While there might not be much of mystery as to the gruesome goings-on here, this is an interesting movie on several fronts. First, it was considered lost until a reference print was found in the personal library of former studio head Jack Warner. Originally filmed in two-tone (red and green) Technicolor, this is an early use of color, yielding neither a black and white nor a particularly life-like color film. In 2019, it was restored by the UCLA Film & Television Archive. While the colors are odd—full of bright Christmas greens, for instance—the print is clearer than one would expect for such an old film.

Many of the sets, especially those that deal with the horror aspects of the film, have an art deco/science fiction feel to them. The morgue is located on a top floor with large windows, as was the practice. In the movie, the half dozen or so bodies are laid out on various gurneys arranged in a semicircle.

This was also a pre-Hays code film. That is, it included some elements regarding sexuality, nudity, and drug use that ceased to exist once the Code was enforced.

Just the same, all these aspects are very tame. For example, when Florence teases the cops while she’s looking for a story to wow her boss, she asks the captain, “How’s your sex life?”

He’s reading a magazine titled Naughty Stories. On its front is a woman showing skin above her stockings.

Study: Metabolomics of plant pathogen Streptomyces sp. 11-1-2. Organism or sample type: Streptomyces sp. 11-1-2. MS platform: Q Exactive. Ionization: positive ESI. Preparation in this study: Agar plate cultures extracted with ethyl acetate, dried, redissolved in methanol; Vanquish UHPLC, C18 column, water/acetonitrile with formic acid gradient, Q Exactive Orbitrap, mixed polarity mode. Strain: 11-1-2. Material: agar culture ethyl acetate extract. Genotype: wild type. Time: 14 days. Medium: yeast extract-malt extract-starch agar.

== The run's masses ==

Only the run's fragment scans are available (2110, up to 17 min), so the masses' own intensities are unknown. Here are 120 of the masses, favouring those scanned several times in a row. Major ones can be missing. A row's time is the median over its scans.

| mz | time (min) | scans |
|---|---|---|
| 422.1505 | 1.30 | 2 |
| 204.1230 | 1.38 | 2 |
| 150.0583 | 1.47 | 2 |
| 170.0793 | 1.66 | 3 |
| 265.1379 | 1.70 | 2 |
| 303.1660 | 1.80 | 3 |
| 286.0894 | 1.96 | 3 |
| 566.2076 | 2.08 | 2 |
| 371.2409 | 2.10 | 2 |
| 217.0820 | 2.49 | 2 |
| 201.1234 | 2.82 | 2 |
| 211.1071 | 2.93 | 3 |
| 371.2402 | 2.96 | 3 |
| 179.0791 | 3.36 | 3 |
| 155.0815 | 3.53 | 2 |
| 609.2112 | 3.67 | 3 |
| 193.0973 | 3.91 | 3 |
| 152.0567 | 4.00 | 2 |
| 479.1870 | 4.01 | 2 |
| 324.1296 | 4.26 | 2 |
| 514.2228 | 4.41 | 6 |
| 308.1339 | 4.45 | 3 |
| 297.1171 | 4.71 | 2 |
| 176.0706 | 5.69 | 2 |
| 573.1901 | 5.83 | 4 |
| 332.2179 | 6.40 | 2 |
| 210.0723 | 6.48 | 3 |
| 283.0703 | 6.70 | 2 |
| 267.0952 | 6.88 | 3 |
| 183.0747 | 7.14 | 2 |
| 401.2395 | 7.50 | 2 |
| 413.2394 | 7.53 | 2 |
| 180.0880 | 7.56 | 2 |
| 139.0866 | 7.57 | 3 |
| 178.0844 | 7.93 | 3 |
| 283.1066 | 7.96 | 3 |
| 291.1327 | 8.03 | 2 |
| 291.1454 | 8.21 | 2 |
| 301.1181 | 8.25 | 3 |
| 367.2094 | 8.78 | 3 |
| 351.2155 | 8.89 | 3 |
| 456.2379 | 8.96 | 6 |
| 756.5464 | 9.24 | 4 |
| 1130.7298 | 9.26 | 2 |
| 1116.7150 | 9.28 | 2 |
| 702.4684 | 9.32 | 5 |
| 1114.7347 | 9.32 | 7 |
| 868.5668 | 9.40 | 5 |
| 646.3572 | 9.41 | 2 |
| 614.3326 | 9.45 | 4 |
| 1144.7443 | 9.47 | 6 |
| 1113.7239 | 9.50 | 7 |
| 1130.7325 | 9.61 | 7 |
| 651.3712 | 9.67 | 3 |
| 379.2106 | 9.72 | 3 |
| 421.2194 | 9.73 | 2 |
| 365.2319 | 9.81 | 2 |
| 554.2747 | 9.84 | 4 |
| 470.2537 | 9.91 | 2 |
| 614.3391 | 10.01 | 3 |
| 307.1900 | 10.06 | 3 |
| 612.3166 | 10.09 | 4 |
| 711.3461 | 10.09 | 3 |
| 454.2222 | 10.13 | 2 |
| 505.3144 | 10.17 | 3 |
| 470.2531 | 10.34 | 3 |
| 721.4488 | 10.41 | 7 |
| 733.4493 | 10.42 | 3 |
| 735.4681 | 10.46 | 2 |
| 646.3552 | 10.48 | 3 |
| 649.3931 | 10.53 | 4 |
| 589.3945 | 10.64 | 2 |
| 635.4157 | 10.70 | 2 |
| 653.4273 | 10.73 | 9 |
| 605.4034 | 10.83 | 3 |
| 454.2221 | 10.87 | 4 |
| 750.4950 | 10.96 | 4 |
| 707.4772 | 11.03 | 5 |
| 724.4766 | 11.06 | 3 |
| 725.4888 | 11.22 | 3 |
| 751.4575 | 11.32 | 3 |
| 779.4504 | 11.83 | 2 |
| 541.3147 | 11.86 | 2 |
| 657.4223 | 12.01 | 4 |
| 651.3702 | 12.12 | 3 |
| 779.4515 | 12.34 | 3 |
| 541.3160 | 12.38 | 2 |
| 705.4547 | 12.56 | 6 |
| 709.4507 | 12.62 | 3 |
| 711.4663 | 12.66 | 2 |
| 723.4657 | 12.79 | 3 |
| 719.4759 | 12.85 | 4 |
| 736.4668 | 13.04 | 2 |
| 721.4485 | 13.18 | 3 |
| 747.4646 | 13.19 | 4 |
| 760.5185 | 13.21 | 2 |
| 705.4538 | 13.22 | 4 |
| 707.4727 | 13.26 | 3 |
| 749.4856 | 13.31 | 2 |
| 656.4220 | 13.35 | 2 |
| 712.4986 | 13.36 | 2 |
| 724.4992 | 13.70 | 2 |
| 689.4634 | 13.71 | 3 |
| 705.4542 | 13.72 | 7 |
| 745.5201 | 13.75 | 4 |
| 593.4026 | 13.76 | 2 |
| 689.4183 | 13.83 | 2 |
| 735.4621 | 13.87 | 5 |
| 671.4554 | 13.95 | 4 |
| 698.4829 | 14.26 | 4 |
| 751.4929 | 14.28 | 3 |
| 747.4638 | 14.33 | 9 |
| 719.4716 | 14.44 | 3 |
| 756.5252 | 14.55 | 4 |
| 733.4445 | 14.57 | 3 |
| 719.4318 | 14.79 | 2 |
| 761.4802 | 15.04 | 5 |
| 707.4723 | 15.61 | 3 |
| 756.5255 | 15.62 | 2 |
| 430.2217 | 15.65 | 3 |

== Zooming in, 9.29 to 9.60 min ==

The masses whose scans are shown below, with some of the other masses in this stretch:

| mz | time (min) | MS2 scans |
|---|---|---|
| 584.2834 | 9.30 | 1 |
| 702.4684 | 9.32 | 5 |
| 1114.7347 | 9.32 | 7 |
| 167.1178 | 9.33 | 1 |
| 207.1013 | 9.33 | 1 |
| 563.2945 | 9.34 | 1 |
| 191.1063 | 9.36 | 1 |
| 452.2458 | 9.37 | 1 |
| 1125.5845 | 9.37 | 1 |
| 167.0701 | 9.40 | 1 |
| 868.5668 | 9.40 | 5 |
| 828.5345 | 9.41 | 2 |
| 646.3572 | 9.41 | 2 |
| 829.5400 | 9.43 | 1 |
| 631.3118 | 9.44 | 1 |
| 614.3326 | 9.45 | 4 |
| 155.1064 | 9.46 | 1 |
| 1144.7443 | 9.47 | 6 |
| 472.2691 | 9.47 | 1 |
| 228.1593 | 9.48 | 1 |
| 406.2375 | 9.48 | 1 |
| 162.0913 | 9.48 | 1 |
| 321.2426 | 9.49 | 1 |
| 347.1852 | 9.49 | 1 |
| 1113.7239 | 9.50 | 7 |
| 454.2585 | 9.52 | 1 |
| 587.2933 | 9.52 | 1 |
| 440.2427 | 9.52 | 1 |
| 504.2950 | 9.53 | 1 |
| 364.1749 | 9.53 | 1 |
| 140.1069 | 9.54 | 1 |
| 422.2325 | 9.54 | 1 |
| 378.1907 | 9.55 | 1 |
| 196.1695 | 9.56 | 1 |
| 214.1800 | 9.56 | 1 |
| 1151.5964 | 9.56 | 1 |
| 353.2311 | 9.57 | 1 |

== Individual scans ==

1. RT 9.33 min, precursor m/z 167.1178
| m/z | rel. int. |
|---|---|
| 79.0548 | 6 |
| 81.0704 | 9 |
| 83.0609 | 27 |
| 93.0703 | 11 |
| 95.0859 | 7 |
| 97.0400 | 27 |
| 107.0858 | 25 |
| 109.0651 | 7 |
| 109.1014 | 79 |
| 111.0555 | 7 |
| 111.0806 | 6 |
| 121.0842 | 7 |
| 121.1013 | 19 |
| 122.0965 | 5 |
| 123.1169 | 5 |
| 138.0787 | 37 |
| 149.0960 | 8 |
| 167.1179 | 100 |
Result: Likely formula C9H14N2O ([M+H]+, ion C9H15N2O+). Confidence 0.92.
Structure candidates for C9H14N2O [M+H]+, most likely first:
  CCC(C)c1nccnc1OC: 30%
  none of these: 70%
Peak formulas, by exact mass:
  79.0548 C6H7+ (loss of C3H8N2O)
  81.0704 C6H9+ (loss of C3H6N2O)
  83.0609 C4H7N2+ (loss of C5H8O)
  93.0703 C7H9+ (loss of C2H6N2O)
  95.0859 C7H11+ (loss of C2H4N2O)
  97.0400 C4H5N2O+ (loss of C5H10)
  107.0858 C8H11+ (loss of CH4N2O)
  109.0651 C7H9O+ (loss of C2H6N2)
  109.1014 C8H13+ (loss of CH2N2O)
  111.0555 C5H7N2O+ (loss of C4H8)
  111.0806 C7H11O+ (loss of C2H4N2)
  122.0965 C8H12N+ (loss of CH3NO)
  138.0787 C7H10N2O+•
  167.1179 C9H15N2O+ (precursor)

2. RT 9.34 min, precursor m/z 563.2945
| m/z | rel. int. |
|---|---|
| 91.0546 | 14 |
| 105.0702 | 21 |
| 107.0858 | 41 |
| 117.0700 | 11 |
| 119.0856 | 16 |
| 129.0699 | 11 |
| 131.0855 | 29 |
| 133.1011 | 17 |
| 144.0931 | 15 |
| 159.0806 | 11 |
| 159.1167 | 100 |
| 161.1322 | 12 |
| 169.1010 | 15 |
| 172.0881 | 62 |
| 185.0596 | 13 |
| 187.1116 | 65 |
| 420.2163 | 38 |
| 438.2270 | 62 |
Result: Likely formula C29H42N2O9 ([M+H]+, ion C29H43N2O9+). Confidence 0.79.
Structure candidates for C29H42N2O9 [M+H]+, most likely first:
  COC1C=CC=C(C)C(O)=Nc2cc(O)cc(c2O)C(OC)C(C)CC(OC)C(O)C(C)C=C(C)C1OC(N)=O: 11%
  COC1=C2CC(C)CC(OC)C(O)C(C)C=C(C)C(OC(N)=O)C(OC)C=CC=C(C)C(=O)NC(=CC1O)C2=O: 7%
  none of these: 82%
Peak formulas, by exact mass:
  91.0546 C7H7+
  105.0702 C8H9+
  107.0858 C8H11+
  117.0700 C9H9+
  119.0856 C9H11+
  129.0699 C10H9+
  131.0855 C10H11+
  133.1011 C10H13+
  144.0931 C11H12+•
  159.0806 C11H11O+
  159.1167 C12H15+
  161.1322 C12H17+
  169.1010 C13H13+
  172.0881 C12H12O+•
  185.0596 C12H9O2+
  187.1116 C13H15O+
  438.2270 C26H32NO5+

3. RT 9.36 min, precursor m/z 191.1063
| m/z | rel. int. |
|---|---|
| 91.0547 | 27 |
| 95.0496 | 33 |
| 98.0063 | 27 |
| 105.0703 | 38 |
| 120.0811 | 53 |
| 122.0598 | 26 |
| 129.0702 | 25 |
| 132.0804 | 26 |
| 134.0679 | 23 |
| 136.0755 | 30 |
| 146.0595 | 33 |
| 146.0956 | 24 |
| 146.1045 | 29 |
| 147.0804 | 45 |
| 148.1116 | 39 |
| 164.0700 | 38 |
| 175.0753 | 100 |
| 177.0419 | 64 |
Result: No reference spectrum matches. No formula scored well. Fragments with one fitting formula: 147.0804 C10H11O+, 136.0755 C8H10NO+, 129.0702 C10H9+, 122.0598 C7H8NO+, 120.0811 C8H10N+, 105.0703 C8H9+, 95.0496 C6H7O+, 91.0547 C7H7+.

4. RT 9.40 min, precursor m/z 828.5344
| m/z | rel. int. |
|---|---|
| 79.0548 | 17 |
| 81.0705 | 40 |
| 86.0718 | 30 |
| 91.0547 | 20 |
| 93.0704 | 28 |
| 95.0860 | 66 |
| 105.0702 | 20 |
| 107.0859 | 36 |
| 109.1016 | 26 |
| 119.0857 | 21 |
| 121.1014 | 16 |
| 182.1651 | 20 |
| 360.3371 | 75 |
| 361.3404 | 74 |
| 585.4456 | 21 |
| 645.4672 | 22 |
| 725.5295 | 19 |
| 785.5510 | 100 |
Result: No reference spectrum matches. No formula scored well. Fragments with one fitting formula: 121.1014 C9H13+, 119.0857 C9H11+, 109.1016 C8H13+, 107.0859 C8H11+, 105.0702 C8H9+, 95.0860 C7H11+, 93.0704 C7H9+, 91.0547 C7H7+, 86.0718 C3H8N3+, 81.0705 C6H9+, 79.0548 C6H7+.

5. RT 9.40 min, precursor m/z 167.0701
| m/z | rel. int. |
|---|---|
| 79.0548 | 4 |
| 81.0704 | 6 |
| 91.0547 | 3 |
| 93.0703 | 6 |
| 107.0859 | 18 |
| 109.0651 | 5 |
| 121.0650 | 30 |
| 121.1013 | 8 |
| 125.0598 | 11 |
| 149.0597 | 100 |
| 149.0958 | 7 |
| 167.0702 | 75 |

When Florence mistakenly draws the police to a cache of booze (Prohibition…), she starts grabbing several bottles, telling the cops she’s taking her cut. They’ll get theirs later. My, my. Such disrespect.

One of the characters is a drug addict. When the film was remade in 1953 as House of Wax, a similar character was an alcoholic. Have to protect the kiddies, doncha know.

It is a movie of its time. That is, casual racism and misogyny find their way in.

Even with its flaws, I enjoyed this film. It was fun. There was little “mystery” to the whole business, and the happy ending for Florence was not credible. Having said all this, it made for an entertaining Saturday night bad movie with pizza and pinot noir.

Unfortunately, I could find this only available for pay, probably because it was so recently restored.

*Kids, ask your parents what a payphone was.

Title: Mystery of the Wax Museum (1933)

Lionel Atwill…Ivan Igor
Fay Wray…Charlotte Duncan
Glenda Farrell…Florence
Frank McHugh…Jim
Allen Vincent…Ralph Burton

Released: February 18, 1933
Length:  1 hour, 17 minutes

Published by 9siduri

I have written book and movie reviews for the late and lamented sites Epinions and Examiner. I have book of reviews of speculative fiction from before 1900, and short works in publications such Mobius, Protea Poetry Journal, and, most recently, Wisconsin Review and Drunken Pen Writing. I'm busily working away on a book of reviews pulp science fiction stories from the 1930s-1960s. It's a lot of fun. I am the author of the short story "Always Coming Home," a chapbook of poetry titled "Sotto Voce," and a collection of reviews of pre-1900 speculative fiction, "By Firelight."